Yankee Doodle Doctor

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"Yankee Doodle Doctor"
M*A*S*H episode
Episode no. Season 1
Episode 6 (6th overall)
Directed by Lee Philips
Written by Laurence Marks
Production code J310
Original air date October 22, 1972
Guest appearance(s)
Episode chronology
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"The Moose"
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"Bananas, Crackers and Nuts"
M*A*S*H (season 1)
List of M*A*S*H episodes

"Yankee Doodle Doctor" is an episode from the television series M*A*S*H. It was the sixth episode broadcast and aired on October 22, 1972, and it was rerun April 8, 1973. It was written by Laurence Marks and directed by Lee Philips.

Guest cast is Ed Flanders as Lt. Bricker, Bert Kramer as Sgt. Martin, Tom Sparks as Corpsman, Marcia Strassman as Nurse Margie Cutler and Herb Voland as Brig. Gen. Crandell Clayton.


Lieutenant Bricker is making a documentary about Mobile Army Surgical Hospital (MASH) units and General Clayton recommends the 4077th. However, when Hawkeye and Trapper discover the "documentary" is little more than Army propaganda, they destroy it and make their own version.[1][2][3][4][5]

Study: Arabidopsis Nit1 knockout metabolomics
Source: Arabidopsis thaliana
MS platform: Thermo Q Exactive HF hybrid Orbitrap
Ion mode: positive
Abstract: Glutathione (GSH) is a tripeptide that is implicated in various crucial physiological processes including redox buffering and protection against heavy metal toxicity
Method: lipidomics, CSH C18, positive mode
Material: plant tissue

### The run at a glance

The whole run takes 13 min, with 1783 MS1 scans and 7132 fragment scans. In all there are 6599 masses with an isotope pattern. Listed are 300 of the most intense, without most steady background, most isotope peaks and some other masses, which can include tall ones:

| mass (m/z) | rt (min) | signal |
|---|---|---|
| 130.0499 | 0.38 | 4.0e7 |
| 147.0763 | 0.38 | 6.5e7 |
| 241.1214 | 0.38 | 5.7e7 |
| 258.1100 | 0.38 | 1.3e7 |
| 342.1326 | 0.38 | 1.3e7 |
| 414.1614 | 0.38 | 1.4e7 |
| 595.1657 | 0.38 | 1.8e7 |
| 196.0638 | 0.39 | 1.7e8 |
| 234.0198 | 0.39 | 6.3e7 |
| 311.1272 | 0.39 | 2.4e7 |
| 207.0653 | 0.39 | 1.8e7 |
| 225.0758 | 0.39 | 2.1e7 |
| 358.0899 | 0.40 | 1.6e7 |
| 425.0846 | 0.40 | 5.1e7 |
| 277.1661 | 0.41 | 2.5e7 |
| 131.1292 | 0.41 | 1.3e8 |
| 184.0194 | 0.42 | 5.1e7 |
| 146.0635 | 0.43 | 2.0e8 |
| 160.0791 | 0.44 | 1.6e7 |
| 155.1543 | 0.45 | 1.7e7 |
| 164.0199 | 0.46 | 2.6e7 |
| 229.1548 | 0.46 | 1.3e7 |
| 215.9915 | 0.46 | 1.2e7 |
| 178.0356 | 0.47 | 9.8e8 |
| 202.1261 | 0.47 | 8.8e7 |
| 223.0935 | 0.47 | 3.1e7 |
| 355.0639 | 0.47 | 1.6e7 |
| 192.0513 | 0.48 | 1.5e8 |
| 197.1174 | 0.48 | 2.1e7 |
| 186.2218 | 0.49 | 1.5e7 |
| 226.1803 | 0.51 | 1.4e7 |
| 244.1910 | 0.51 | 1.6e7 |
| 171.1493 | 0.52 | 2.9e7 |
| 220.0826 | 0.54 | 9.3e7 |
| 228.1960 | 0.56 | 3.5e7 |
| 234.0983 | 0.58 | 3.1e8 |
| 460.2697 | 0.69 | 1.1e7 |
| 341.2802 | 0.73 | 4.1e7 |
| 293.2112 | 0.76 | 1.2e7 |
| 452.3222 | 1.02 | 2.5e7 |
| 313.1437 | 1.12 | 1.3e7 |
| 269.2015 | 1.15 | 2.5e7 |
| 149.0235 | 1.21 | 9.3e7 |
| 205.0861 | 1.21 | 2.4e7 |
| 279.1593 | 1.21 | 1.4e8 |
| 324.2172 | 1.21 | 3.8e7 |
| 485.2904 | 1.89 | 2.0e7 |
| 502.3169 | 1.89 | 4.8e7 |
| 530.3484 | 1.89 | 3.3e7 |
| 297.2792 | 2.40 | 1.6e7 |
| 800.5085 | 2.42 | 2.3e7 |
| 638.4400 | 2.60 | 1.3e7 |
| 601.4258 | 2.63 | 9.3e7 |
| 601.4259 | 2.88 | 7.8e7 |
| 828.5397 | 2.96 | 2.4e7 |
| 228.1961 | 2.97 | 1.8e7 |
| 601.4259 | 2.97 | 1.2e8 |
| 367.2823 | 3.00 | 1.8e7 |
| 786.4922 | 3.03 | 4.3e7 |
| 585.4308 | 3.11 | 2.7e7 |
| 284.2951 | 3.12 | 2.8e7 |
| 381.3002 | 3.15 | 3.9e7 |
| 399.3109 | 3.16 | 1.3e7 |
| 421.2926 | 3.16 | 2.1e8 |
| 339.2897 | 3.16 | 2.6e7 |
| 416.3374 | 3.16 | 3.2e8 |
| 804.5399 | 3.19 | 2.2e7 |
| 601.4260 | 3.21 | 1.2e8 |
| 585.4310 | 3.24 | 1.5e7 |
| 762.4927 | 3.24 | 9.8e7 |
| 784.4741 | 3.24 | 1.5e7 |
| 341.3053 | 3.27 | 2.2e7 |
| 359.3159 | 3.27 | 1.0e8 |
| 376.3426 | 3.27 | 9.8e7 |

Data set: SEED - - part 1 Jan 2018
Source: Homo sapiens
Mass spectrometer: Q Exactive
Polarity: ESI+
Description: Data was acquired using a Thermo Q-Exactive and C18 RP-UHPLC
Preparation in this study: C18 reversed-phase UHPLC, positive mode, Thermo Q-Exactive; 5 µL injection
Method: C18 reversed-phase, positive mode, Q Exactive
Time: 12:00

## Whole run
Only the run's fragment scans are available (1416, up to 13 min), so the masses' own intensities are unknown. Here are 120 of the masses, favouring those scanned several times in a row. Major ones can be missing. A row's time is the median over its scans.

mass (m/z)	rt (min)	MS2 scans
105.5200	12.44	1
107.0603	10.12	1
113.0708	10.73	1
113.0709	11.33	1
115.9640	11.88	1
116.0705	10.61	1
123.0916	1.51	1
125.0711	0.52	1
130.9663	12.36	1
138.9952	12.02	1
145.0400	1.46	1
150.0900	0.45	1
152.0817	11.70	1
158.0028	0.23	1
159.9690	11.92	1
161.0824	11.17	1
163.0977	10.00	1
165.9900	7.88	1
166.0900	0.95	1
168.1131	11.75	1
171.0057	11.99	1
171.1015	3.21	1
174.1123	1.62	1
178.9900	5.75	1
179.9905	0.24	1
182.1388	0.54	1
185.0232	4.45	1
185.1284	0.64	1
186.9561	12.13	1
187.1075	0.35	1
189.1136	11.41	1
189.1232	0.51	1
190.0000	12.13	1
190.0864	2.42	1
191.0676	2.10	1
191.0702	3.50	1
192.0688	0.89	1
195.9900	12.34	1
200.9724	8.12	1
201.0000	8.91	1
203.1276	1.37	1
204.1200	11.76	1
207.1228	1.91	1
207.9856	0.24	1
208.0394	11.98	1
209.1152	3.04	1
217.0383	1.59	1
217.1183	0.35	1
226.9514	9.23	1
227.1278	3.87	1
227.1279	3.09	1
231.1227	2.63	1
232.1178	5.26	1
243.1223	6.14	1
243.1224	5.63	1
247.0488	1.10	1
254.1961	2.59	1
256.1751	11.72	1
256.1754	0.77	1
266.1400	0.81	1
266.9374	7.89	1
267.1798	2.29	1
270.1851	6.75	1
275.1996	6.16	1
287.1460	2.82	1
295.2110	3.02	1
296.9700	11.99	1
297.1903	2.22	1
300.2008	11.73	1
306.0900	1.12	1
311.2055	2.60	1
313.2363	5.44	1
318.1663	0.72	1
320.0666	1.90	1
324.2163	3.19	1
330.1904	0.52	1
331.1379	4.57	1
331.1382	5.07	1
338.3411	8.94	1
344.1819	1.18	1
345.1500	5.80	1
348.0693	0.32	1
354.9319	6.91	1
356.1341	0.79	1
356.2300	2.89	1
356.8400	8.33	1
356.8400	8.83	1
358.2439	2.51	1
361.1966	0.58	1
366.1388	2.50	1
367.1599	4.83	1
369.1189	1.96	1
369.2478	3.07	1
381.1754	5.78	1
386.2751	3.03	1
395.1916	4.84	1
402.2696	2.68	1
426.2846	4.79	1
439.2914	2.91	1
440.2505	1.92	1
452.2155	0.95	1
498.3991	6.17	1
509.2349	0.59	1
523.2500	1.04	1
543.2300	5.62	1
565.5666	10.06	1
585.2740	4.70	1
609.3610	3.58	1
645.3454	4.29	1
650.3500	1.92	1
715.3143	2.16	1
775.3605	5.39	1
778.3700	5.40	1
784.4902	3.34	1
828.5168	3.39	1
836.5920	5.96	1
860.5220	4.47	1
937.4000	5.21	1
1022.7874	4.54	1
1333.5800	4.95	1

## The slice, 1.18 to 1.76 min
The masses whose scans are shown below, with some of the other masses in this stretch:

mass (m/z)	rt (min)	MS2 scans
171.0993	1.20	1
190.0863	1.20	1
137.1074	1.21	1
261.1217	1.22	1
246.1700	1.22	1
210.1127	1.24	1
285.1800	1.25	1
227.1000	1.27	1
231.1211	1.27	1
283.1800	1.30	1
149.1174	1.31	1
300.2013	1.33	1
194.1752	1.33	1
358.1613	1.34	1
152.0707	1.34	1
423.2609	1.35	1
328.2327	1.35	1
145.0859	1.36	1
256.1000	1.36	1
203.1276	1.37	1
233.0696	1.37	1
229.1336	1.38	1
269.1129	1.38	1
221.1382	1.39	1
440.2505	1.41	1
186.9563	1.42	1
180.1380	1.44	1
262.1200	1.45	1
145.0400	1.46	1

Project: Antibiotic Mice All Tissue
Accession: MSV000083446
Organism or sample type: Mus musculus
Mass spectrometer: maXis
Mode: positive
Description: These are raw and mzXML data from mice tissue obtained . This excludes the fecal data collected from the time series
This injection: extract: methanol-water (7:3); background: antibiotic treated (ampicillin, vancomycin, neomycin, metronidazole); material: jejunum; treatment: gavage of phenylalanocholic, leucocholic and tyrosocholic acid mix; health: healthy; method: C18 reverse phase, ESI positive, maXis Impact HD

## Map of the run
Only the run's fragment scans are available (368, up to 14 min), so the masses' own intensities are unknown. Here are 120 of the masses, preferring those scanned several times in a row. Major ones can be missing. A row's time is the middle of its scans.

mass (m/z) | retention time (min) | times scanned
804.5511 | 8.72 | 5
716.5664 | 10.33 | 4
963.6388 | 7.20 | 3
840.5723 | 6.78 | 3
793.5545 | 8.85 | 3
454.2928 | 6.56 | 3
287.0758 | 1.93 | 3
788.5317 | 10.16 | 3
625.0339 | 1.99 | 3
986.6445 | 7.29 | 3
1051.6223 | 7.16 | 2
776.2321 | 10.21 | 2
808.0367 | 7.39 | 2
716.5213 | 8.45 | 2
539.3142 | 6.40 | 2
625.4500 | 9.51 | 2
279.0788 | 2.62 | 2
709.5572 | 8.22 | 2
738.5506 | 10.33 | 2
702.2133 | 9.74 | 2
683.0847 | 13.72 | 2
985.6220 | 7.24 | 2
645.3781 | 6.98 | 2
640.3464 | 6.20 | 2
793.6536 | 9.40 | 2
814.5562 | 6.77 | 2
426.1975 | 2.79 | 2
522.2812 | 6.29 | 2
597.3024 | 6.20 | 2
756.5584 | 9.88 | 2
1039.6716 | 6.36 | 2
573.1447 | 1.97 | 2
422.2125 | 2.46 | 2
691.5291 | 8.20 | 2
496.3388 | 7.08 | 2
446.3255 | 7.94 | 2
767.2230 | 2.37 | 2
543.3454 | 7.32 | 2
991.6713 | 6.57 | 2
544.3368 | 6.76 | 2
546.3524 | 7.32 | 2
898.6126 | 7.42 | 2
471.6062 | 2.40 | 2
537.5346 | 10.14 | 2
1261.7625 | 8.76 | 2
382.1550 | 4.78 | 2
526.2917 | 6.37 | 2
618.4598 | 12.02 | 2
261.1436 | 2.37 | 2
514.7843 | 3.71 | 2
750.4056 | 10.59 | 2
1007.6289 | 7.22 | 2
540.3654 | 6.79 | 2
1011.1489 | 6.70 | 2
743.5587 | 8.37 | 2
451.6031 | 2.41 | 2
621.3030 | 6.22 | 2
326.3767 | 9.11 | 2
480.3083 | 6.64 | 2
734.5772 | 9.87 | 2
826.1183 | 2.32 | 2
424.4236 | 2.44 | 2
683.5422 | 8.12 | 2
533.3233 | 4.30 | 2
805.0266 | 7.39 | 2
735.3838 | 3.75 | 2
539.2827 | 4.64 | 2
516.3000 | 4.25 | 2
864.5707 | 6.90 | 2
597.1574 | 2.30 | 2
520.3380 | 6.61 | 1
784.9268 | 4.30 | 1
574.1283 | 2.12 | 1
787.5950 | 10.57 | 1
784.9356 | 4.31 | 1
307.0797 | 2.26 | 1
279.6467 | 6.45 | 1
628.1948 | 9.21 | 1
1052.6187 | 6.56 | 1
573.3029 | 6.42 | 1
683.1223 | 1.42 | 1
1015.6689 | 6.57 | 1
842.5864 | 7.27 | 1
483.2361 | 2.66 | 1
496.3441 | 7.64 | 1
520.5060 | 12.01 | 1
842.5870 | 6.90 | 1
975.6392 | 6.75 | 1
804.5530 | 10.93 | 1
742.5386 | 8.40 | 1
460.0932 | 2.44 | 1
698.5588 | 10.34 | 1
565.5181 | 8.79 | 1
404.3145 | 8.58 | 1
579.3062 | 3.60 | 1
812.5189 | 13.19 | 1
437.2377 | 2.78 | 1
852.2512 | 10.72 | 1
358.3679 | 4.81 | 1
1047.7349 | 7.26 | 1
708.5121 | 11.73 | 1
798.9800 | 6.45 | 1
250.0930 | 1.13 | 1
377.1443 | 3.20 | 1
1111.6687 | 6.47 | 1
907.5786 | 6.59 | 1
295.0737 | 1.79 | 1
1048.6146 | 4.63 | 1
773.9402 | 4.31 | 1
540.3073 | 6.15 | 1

Detailed story[edit]

Lieutenant Bricker is making a documentary about MASH units and Brigadier General Clayton recommends the 4077th. Bricker wants one of the doctors to "star" in his documentary and Hawkeye Pierce agrees when faced with the possibility that the role could go to Frank Burns. The documentary is nothing more than overhyped propaganda. In the night, Pierce and McIntyre destroy the film by exposing it to light. They persuade Blake to let them make their own film and turn it into a comedy, casting Hawkeye as a Groucho Marx-type doctor, Trapper as a Harpo Marx-esque surgeon, and Radar as their hapless patient. The final scene is a somber monologue by Hawkeye about the grim realities of war, delivered at the bedside of a patient in the post-op ward.

Blake is mortified and Clayton is unimpressed at first, while the rest of the crowd loves the film. Afterward, Clayton tells Blake to destroy it but save one copy for him, so that he can have something to laugh at once the war is over.

Themes and reception[edit]

This is one of the first episodes of M*A*S*H to deal strongly with anti-war themes.[6] In April 1973, this episode was cited by Newsweek as an example of "irony at its most abrasive".[7]


  1. ^ Wittebols, James H. (2003). "Watching M*A*S*H, Watching America". Jefferson, North Carolina: McFarland. pp. 161–166. ISBN 0-7864-1701-3. Retrieved 2009-05-15. 
  2. ^ "Episode Guide". TV Guide. Retrieved 2009-05-15. 
  3. ^ "The Classic Sitcoms Guide: M*A*S*H". classicsitcoms.com. Retrieved 2009-05-15. 
  4. ^ "M*A*S*H: Season One (Collector's Edition) (1972)". digitallyobsessed.com. 
  5. ^ Reiss, David S. (1983). M*A*S*H: the exclusive, inside story of TV's most popular show. 
  6. ^ Wittebols, p. 34
  7. ^ Wittebols, p. 37

External links[edit]